With the heartfelt performances of Garity and Pace, and Hatosy's intuitive input, Pierson and Nyswaner managed to juggle the intertwined relationships of these three characters without once dropping the ball.
Philip Eddolls (The Matthew Shepard Story) is both frightening and pitiful as the near-feeble-minded teenager duped into being a murder proxy by the manipulative Fisher; and Andre Braugher (Homicide: Life on the Street) gives strong support in a small role as the sergeant who really liked Winchell, tried to enforce the "Don't Ask, Don't Tell" policy, and ends up saying, "I feel like I lost my best soldier."
Frank Pierson received an Emmy nomination for his direction of Soldier's Girl as he did for Conspiracy (2001) and Citizen Cohn (1992); and he directed some of the better made-for-TV films of the past decade including Dirty Pictures (2000) and Truman (1995).
Off hand, I can't think of another recent film that used songs so effectively, and here they include Peggy Lee's "Fever," Annie Lennox's "Cold," and k.d. Lang's "The Consequences of Falling" among several others; and they sound impressive on both the 5.1 and 2.0 Dolby. Paul Sarossy's cinematography captures the tawdry atmosphere of the Visions nightclub, the idyllic interludes shared by Barry and Calpurnia, and somehow manages to increase the tension and menace in the barracks as the film progresses. The transfer, while not anamorphic, is crisp and clean and does indeed look better than when I saw the film on television last year. There's an English subtitle option, but when I tried it nothing appeared on screen.
The extras run about a half-hour with the actor's talking about their approach to the roles, the prosthetic device and make-up used for Lee Pace's transformation, and "Soldier's Secret," which is a closer look at the true incident. There's also the commentary track with Pierson, Nyswaner, Garrity, and the real Calpernia Addams; how she could sit through this film I don't know, especially the last 20 minutes, but she managed provide a lot of insight into her relationship with Barry Winchell.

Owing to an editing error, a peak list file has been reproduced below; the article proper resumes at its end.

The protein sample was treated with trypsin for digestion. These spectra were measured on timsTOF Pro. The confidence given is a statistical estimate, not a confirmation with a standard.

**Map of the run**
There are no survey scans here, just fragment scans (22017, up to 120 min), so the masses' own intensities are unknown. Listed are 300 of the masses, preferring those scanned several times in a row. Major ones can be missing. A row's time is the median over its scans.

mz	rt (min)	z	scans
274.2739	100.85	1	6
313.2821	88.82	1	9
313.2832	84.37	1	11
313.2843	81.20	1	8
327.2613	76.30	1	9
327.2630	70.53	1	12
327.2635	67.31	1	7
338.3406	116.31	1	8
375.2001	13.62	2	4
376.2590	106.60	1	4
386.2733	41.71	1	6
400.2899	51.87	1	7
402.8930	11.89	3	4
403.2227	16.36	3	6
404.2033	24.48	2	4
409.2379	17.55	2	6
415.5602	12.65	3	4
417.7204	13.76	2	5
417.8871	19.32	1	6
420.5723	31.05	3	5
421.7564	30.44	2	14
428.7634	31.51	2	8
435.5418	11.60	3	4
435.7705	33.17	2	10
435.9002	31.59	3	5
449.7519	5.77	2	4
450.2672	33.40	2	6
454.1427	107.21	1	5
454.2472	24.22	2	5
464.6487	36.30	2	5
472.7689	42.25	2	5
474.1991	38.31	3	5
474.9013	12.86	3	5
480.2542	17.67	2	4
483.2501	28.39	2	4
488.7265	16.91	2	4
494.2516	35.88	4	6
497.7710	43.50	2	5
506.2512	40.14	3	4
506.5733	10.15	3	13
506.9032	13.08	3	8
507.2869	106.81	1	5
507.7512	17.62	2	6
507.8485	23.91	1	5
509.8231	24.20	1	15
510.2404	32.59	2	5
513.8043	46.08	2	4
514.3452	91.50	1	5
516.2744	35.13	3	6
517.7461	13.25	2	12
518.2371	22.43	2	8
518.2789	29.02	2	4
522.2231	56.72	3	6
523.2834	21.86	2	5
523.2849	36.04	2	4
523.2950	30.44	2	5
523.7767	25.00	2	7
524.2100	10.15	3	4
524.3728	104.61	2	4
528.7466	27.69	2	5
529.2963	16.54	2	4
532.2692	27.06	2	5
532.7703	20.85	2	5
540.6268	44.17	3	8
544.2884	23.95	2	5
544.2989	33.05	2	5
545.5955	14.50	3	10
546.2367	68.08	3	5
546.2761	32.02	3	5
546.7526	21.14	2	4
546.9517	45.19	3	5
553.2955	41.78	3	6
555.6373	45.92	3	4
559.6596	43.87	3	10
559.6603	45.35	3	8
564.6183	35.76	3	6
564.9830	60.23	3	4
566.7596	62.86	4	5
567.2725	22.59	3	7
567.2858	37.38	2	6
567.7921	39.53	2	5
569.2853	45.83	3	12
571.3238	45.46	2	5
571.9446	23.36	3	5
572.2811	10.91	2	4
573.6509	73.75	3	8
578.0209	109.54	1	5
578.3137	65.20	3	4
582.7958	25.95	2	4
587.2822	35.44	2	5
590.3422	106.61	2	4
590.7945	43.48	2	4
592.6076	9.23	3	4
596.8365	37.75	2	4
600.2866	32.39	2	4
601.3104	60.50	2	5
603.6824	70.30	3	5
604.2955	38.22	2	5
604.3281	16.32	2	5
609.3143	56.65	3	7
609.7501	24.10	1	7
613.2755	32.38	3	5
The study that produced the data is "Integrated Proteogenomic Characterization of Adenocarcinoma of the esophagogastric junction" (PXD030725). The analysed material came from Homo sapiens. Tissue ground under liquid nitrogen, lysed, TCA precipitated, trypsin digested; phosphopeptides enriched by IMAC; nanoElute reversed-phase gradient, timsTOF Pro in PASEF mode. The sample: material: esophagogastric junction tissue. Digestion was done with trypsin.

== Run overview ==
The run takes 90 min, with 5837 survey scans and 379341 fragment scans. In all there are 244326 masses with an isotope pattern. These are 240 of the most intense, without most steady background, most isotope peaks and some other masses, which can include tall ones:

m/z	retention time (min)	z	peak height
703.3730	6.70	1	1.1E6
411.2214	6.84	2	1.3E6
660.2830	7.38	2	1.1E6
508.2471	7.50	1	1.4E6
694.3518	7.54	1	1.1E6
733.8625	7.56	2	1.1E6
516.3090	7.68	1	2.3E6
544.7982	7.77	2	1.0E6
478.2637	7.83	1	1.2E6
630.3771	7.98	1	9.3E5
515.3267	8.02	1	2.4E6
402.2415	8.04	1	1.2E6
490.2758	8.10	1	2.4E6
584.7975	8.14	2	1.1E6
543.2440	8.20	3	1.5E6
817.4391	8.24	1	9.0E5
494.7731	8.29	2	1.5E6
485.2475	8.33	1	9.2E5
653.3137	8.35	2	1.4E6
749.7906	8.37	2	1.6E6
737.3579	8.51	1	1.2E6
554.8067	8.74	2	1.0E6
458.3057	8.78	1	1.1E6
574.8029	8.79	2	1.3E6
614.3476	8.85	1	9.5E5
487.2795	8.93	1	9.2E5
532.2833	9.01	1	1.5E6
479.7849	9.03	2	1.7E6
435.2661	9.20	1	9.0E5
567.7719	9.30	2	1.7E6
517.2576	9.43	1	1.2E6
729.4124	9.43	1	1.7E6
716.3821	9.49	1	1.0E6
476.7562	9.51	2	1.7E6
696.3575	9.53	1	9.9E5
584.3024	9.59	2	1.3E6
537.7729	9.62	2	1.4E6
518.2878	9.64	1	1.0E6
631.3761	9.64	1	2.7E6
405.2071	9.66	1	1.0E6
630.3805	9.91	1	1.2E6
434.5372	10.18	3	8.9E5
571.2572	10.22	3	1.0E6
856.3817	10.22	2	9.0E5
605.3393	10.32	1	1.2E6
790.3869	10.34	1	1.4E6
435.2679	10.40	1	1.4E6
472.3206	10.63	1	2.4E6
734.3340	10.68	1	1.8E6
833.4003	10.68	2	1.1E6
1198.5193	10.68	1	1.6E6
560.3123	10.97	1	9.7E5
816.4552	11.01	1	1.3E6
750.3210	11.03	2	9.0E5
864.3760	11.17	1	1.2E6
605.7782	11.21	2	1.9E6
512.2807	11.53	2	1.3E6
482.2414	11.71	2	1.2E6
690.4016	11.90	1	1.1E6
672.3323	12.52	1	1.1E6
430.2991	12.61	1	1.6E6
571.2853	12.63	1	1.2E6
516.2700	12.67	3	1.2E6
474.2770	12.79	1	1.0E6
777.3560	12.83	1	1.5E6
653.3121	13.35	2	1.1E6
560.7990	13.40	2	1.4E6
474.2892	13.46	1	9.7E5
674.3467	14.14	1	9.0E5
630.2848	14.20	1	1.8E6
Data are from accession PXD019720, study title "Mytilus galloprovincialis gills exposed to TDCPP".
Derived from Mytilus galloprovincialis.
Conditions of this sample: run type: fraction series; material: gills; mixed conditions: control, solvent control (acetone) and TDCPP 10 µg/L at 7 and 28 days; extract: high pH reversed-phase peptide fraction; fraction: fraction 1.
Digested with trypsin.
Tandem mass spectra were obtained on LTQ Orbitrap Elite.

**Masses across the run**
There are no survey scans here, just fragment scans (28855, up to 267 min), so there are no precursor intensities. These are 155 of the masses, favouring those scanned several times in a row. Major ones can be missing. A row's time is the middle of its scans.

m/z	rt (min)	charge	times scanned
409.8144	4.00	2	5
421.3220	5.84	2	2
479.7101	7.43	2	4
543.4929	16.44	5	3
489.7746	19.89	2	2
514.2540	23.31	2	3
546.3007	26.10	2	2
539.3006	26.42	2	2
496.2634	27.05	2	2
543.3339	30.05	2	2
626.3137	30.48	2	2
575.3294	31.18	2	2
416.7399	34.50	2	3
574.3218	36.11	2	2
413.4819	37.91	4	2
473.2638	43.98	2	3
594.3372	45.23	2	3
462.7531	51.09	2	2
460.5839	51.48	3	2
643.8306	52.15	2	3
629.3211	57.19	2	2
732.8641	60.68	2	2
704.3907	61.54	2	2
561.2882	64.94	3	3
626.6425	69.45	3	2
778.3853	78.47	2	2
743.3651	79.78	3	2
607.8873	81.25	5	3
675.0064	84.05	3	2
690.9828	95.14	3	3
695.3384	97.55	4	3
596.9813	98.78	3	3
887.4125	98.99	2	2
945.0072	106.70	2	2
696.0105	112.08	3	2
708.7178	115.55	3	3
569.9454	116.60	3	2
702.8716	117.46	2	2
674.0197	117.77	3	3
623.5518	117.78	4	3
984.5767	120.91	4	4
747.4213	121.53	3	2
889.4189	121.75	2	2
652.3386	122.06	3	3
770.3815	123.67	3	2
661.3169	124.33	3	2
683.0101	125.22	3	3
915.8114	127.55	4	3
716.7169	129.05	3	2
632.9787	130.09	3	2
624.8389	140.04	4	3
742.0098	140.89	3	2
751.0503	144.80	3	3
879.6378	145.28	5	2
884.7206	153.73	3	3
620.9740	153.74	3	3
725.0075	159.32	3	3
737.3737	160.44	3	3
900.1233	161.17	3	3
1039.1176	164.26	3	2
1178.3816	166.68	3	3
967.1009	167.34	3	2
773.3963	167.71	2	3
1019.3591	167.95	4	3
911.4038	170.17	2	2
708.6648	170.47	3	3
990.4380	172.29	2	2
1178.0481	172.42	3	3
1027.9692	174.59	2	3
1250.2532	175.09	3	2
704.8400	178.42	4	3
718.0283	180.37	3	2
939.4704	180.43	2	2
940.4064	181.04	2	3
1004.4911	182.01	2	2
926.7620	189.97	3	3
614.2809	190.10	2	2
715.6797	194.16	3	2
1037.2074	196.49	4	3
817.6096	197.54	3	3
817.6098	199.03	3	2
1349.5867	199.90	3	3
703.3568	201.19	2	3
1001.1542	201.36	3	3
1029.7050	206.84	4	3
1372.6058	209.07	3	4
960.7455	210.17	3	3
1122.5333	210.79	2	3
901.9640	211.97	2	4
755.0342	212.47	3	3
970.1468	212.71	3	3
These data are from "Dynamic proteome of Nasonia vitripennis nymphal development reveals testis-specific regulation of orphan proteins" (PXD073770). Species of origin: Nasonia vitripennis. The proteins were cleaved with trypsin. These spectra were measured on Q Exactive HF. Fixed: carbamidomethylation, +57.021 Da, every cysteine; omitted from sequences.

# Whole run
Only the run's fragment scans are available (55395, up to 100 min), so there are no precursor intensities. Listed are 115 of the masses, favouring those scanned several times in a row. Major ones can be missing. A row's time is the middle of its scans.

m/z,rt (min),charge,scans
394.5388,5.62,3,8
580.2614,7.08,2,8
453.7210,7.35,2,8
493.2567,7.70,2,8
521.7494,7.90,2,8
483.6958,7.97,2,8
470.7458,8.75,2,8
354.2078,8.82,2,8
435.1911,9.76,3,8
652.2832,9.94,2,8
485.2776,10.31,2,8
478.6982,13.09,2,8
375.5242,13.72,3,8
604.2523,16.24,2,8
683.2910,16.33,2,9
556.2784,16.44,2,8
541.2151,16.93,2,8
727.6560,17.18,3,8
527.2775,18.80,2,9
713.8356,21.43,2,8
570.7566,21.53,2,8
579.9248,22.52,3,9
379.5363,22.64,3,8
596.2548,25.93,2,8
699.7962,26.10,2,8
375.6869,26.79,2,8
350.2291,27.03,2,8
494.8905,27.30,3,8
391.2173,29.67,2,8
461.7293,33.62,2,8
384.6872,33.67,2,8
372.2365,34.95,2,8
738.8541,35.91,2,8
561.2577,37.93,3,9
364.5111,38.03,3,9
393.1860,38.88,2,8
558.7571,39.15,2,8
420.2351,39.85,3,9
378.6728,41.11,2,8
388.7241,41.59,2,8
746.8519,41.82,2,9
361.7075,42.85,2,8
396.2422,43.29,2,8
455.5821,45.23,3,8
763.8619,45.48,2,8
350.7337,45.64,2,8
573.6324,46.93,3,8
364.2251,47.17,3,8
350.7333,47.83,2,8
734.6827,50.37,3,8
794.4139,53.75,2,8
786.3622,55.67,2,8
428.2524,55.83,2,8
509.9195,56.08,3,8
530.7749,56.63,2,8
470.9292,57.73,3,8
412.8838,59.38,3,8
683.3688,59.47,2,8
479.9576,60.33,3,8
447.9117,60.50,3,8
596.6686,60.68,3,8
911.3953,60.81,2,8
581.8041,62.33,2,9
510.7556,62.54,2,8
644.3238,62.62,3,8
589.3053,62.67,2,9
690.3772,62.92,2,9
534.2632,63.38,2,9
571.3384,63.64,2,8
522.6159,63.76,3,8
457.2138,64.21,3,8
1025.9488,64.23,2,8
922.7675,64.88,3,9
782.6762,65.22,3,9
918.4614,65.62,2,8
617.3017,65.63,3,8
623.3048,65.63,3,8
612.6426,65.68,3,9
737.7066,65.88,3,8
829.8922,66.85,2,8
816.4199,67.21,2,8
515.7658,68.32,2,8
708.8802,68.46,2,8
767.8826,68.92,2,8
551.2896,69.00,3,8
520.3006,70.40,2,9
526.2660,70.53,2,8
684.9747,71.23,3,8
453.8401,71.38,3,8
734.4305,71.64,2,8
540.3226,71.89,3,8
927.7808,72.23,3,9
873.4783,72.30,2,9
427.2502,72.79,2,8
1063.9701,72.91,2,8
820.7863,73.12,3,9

The Rebuttal Witnesses
Okay, enough of this guy-on-halfguy stuff. How about some DVD releases of real man-on-man soldier flicks like Reflection in a Golden Eye (1968) with frustrated Marlon Brando watching Robert Forster ride naked on horseback every night; The Sergeant (1968), in which Rod Steiger can't stop eyeballing new recruit John Phillip Law; and The Strange One (1957), with a young Ben Gazzara allowing another cadet to symbolically polish his sword at the military academy?
Soldier's Girl won the prestigious Peabody Award as a "distinguished achievement" in television, and that just about says it all—but it's going to be a hard sell. Outside of the gay demographic, I think women might appreciate the love story, check out the hunky, buzz-cut Troy Garity, possibly feel a bit intimidated at just how attractive and sexy Lee Pace looks all prostheticized and made-up as a woman, but the brutal ending may be too strong for them. Some straight men might be curious, most will probably find the film offensive if not downright revolting, and a few may want to watch just the ending and take some notes. So to them I say, "Don't Buy, Don't Watch."
Case closed. It's a shame that Barry Winchell isn't around to be set free with Calpernia Addams.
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Scales of Justice
Studio: Showtime Entertainment
• Interviews with Troy Garity, Lee Pace, Shawn Hatosy, Calpernia Addams, and Director Frank Pierson